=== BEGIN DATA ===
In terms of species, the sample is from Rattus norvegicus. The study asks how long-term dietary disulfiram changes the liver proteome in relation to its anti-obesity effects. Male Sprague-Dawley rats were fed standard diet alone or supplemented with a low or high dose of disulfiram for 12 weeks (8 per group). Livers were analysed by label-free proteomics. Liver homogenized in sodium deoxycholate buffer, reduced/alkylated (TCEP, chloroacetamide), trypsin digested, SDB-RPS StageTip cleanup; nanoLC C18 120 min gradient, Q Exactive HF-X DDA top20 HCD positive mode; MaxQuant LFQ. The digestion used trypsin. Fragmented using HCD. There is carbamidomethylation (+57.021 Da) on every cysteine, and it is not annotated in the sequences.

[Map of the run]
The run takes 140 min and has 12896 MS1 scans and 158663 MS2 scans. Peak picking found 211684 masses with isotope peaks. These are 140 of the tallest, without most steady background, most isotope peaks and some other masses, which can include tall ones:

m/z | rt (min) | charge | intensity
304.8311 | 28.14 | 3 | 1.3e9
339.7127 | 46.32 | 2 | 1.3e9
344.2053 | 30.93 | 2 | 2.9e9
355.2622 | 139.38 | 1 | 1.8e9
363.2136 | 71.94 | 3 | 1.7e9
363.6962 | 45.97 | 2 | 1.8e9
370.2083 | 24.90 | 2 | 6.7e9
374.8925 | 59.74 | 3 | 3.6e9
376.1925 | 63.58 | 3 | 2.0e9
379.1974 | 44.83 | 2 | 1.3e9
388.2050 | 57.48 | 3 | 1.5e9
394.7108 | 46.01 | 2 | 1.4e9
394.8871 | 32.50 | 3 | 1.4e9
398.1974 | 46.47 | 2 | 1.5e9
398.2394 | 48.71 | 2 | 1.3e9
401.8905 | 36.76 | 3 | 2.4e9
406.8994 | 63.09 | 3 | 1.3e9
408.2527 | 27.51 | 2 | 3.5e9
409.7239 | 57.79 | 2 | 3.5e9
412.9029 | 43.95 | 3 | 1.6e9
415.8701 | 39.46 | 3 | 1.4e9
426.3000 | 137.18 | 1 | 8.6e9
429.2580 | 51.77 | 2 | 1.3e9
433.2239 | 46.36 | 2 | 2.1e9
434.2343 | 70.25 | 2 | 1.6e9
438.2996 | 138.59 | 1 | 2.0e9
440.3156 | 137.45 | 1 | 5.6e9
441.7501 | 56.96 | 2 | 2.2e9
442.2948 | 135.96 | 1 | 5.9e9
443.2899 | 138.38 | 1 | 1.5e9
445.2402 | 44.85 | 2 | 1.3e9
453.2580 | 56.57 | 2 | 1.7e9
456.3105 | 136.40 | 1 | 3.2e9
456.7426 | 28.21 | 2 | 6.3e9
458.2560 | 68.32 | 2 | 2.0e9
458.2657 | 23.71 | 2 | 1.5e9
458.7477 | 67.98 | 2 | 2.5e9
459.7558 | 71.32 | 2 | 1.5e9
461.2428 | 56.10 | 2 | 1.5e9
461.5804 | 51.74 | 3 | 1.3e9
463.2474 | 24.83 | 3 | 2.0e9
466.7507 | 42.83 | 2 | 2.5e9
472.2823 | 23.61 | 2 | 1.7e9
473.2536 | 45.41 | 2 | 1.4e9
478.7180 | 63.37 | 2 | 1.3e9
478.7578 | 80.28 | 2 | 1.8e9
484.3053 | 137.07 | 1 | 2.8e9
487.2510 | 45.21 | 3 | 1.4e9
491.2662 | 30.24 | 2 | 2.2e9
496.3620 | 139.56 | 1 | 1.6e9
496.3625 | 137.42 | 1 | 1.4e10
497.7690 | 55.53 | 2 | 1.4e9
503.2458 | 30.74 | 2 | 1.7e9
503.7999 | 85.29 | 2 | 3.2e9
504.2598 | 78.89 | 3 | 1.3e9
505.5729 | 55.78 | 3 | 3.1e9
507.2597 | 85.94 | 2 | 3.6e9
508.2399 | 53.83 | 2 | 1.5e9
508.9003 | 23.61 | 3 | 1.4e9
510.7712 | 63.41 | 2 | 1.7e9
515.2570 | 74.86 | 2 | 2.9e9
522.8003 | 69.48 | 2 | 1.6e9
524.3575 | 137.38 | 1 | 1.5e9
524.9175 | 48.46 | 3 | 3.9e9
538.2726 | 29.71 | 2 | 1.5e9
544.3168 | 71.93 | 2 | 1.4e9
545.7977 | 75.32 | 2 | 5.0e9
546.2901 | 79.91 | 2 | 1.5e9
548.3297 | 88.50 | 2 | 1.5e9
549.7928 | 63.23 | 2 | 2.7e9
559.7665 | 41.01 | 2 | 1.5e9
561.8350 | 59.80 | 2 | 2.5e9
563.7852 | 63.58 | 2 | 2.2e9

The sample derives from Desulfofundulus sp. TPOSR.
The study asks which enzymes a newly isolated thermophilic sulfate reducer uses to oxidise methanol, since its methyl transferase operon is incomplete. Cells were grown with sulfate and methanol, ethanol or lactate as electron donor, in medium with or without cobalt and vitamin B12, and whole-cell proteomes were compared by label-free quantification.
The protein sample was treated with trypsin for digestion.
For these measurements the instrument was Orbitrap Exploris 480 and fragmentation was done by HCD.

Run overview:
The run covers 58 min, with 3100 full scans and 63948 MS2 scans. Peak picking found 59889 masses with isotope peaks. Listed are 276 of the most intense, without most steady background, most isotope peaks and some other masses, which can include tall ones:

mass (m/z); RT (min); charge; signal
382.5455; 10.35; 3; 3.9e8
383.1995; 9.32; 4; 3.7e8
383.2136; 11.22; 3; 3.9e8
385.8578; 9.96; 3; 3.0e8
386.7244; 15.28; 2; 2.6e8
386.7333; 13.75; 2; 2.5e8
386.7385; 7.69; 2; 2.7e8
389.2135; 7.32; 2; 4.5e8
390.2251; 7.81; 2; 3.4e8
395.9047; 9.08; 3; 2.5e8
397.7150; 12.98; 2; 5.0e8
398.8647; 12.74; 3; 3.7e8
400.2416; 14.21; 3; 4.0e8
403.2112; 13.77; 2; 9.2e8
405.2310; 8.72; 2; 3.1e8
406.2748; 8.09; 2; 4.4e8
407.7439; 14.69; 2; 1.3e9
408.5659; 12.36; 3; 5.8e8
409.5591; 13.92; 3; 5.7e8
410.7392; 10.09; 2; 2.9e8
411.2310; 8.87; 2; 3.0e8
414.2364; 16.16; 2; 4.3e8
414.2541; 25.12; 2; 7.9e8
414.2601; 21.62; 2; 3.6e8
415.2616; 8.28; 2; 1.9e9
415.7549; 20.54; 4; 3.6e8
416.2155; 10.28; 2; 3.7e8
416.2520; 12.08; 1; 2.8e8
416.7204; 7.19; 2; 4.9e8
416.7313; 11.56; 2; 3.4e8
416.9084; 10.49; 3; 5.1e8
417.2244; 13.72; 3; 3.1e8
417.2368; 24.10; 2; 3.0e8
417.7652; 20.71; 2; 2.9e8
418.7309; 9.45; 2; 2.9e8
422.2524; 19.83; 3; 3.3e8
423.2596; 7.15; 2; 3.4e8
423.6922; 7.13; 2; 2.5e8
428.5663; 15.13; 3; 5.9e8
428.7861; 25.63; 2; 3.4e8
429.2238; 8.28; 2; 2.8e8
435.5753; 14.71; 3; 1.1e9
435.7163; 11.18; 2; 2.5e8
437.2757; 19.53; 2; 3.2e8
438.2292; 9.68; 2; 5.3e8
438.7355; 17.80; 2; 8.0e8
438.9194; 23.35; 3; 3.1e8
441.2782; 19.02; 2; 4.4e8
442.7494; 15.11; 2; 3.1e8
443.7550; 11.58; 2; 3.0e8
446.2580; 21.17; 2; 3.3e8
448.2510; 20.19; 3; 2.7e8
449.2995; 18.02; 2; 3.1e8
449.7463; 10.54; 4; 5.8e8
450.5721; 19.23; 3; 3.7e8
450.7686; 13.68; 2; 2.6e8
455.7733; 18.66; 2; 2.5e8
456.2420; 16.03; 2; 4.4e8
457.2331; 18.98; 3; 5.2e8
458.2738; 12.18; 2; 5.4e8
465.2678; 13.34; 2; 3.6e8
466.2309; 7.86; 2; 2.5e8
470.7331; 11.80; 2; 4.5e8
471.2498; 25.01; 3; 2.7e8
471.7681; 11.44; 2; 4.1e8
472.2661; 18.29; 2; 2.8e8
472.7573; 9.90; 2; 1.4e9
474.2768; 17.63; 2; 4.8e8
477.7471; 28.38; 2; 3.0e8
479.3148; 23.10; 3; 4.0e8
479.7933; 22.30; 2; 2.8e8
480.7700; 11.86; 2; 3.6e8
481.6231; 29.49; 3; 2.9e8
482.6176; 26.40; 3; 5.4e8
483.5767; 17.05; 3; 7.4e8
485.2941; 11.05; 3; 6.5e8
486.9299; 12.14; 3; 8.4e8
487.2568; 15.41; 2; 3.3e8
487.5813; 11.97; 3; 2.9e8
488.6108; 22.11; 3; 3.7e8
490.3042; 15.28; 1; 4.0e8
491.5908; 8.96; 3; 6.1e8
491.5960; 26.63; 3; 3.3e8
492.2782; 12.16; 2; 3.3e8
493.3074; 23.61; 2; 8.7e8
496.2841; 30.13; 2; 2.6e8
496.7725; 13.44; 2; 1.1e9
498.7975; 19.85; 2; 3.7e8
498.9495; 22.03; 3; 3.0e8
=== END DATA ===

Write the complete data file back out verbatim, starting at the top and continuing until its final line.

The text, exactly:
In terms of species, the sample is from Rattus norvegicus. The study asks how long-term dietary disulfiram changes the liver proteome in relation to its anti-obesity effects. Male Sprague-Dawley rats were fed standard diet alone or supplemented with a low or high dose of disulfiram for 12 weeks (8 per group). Livers were analysed by label-free proteomics. Liver homogenized in sodium deoxycholate buffer, reduced/alkylated (TCEP, chloroacetamide), trypsin digested, SDB-RPS StageTip cleanup; nanoLC C18 120 min gradient, Q Exactive HF-X DDA top20 HCD positive mode; MaxQuant LFQ. The digestion used trypsin. Fragmented using HCD. There is carbamidomethylation (+57.021 Da) on every cysteine, and it is not annotated in the sequences.

[Map of the run]
The run takes 140 min and has 12896 MS1 scans and 158663 MS2 scans. Peak picking found 211684 masses with isotope peaks. These are 140 of the tallest, without most steady background, most isotope peaks and some other masses, which can include tall ones:

m/z | rt (min) | charge | intensity
304.8311 | 28.14 | 3 | 1.3e9
339.7127 | 46.32 | 2 | 1.3e9
344.2053 | 30.93 | 2 | 2.9e9
355.2622 | 139.38 | 1 | 1.8e9
363.2136 | 71.94 | 3 | 1.7e9
363.6962 | 45.97 | 2 | 1.8e9
370.2083 | 24.90 | 2 | 6.7e9
374.8925 | 59.74 | 3 | 3.6e9
376.1925 | 63.58 | 3 | 2.0e9
379.1974 | 44.83 | 2 | 1.3e9
388.2050 | 57.48 | 3 | 1.5e9
394.7108 | 46.01 | 2 | 1.4e9
394.8871 | 32.50 | 3 | 1.4e9
398.1974 | 46.47 | 2 | 1.5e9
398.2394 | 48.71 | 2 | 1.3e9
401.8905 | 36.76 | 3 | 2.4e9
406.8994 | 63.09 | 3 | 1.3e9
408.2527 | 27.51 | 2 | 3.5e9
409.7239 | 57.79 | 2 | 3.5e9
412.9029 | 43.95 | 3 | 1.6e9
415.8701 | 39.46 | 3 | 1.4e9
426.3000 | 137.18 | 1 | 8.6e9
429.2580 | 51.77 | 2 | 1.3e9
433.2239 | 46.36 | 2 | 2.1e9
434.2343 | 70.25 | 2 | 1.6e9
438.2996 | 138.59 | 1 | 2.0e9
440.3156 | 137.45 | 1 | 5.6e9
441.7501 | 56.96 | 2 | 2.2e9
442.2948 | 135.96 | 1 | 5.9e9
443.2899 | 138.38 | 1 | 1.5e9
445.2402 | 44.85 | 2 | 1.3e9
453.2580 | 56.57 | 2 | 1.7e9
456.3105 | 136.40 | 1 | 3.2e9
456.7426 | 28.21 | 2 | 6.3e9
458.2560 | 68.32 | 2 | 2.0e9
458.2657 | 23.71 | 2 | 1.5e9
458.7477 | 67.98 | 2 | 2.5e9
459.7558 | 71.32 | 2 | 1.5e9
461.2428 | 56.10 | 2 | 1.5e9
461.5804 | 51.74 | 3 | 1.3e9
463.2474 | 24.83 | 3 | 2.0e9
466.7507 | 42.83 | 2 | 2.5e9
472.2823 | 23.61 | 2 | 1.7e9
473.2536 | 45.41 | 2 | 1.4e9
478.7180 | 63.37 | 2 | 1.3e9
478.7578 | 80.28 | 2 | 1.8e9
484.3053 | 137.07 | 1 | 2.8e9
487.2510 | 45.21 | 3 | 1.4e9
491.2662 | 30.24 | 2 | 2.2e9
496.3620 | 139.56 | 1 | 1.6e9
496.3625 | 137.42 | 1 | 1.4e10
497.7690 | 55.53 | 2 | 1.4e9
503.2458 | 30.74 | 2 | 1.7e9
503.7999 | 85.29 | 2 | 3.2e9
504.2598 | 78.89 | 3 | 1.3e9
505.5729 | 55.78 | 3 | 3.1e9
507.2597 | 85.94 | 2 | 3.6e9
508.2399 | 53.83 | 2 | 1.5e9
508.9003 | 23.61 | 3 | 1.4e9
510.7712 | 63.41 | 2 | 1.7e9
515.2570 | 74.86 | 2 | 2.9e9
522.8003 | 69.48 | 2 | 1.6e9
524.3575 | 137.38 | 1 | 1.5e9
524.9175 | 48.46 | 3 | 3.9e9
538.2726 | 29.71 | 2 | 1.5e9
544.3168 | 71.93 | 2 | 1.4e9
545.7977 | 75.32 | 2 | 5.0e9
546.2901 | 79.91 | 2 | 1.5e9
548.3297 | 88.50 | 2 | 1.5e9
549.7928 | 63.23 | 2 | 2.7e9
559.7665 | 41.01 | 2 | 1.5e9
561.8350 | 59.80 | 2 | 2.5e9
563.7852 | 63.58 | 2 | 2.2e9

The sample derives from Desulfofundulus sp. TPOSR.
The study asks which enzymes a newly isolated thermophilic sulfate reducer uses to oxidise methanol, since its methyl transferase operon is incomplete. Cells were grown with sulfate and methanol, ethanol or lactate as electron donor, in medium with or without cobalt and vitamin B12, and whole-cell proteomes were compared by label-free quantification.
The protein sample was treated with trypsin for digestion.
For these measurements the instrument was Orbitrap Exploris 480 and fragmentation was done by HCD.

Run overview:
The run covers 58 min, with 3100 full scans and 63948 MS2 scans. Peak picking found 59889 masses with isotope peaks. Listed are 276 of the most intense, without most steady background, most isotope peaks and some other masses, which can include tall ones:

mass (m/z); RT (min); charge; signal
382.5455; 10.35; 3; 3.9e8
383.1995; 9.32; 4; 3.7e8
383.2136; 11.22; 3; 3.9e8
385.8578; 9.96; 3; 3.0e8
386.7244; 15.28; 2; 2.6e8
386.7333; 13.75; 2; 2.5e8
386.7385; 7.69; 2; 2.7e8
389.2135; 7.32; 2; 4.5e8
390.2251; 7.81; 2; 3.4e8
395.9047; 9.08; 3; 2.5e8
397.7150; 12.98; 2; 5.0e8
398.8647; 12.74; 3; 3.7e8
400.2416; 14.21; 3; 4.0e8
403.2112; 13.77; 2; 9.2e8
405.2310; 8.72; 2; 3.1e8
406.2748; 8.09; 2; 4.4e8
407.7439; 14.69; 2; 1.3e9
408.5659; 12.36; 3; 5.8e8
409.5591; 13.92; 3; 5.7e8
410.7392; 10.09; 2; 2.9e8
411.2310; 8.87; 2; 3.0e8
414.2364; 16.16; 2; 4.3e8
414.2541; 25.12; 2; 7.9e8
414.2601; 21.62; 2; 3.6e8
415.2616; 8.28; 2; 1.9e9
415.7549; 20.54; 4; 3.6e8
416.2155; 10.28; 2; 3.7e8
416.2520; 12.08; 1; 2.8e8
416.7204; 7.19; 2; 4.9e8
416.7313; 11.56; 2; 3.4e8
416.9084; 10.49; 3; 5.1e8
417.2244; 13.72; 3; 3.1e8
417.2368; 24.10; 2; 3.0e8
417.7652; 20.71; 2; 2.9e8
418.7309; 9.45; 2; 2.9e8
422.2524; 19.83; 3; 3.3e8
423.2596; 7.15; 2; 3.4e8
423.6922; 7.13; 2; 2.5e8
428.5663; 15.13; 3; 5.9e8
428.7861; 25.63; 2; 3.4e8
429.2238; 8.28; 2; 2.8e8
435.5753; 14.71; 3; 1.1e9
435.7163; 11.18; 2; 2.5e8
437.2757; 19.53; 2; 3.2e8
438.2292; 9.68; 2; 5.3e8
438.7355; 17.80; 2; 8.0e8
438.9194; 23.35; 3; 3.1e8
441.2782; 19.02; 2; 4.4e8
442.7494; 15.11; 2; 3.1e8
443.7550; 11.58; 2; 3.0e8
446.2580; 21.17; 2; 3.3e8
448.2510; 20.19; 3; 2.7e8
449.2995; 18.02; 2; 3.1e8
449.7463; 10.54; 4; 5.8e8
450.5721; 19.23; 3; 3.7e8
450.7686; 13.68; 2; 2.6e8
455.7733; 18.66; 2; 2.5e8
456.2420; 16.03; 2; 4.4e8
457.2331; 18.98; 3; 5.2e8
458.2738; 12.18; 2; 5.4e8
465.2678; 13.34; 2; 3.6e8
466.2309; 7.86; 2; 2.5e8
470.7331; 11.80; 2; 4.5e8
471.2498; 25.01; 3; 2.7e8
471.7681; 11.44; 2; 4.1e8
472.2661; 18.29; 2; 2.8e8
472.7573; 9.90; 2; 1.4e9
474.2768; 17.63; 2; 4.8e8
477.7471; 28.38; 2; 3.0e8
479.3148; 23.10; 3; 4.0e8
479.7933; 22.30; 2; 2.8e8
480.7700; 11.86; 2; 3.6e8
481.6231; 29.49; 3; 2.9e8
482.6176; 26.40; 3; 5.4e8
483.5767; 17.05; 3; 7.4e8
485.2941; 11.05; 3; 6.5e8
486.9299; 12.14; 3; 8.4e8
487.2568; 15.41; 2; 3.3e8
487.5813; 11.97; 3; 2.9e8
488.6108; 22.11; 3; 3.7e8
490.3042; 15.28; 1; 4.0e8
491.5908; 8.96; 3; 6.1e8
491.5960; 26.63; 3; 3.3e8
492.2782; 12.16; 2; 3.3e8
493.3074; 23.61; 2; 8.7e8
496.2841; 30.13; 2; 2.6e8
496.7725; 13.44; 2; 1.1e9
498.7975; 19.85; 2; 3.7e8
498.9495; 22.03; 3; 3.0e8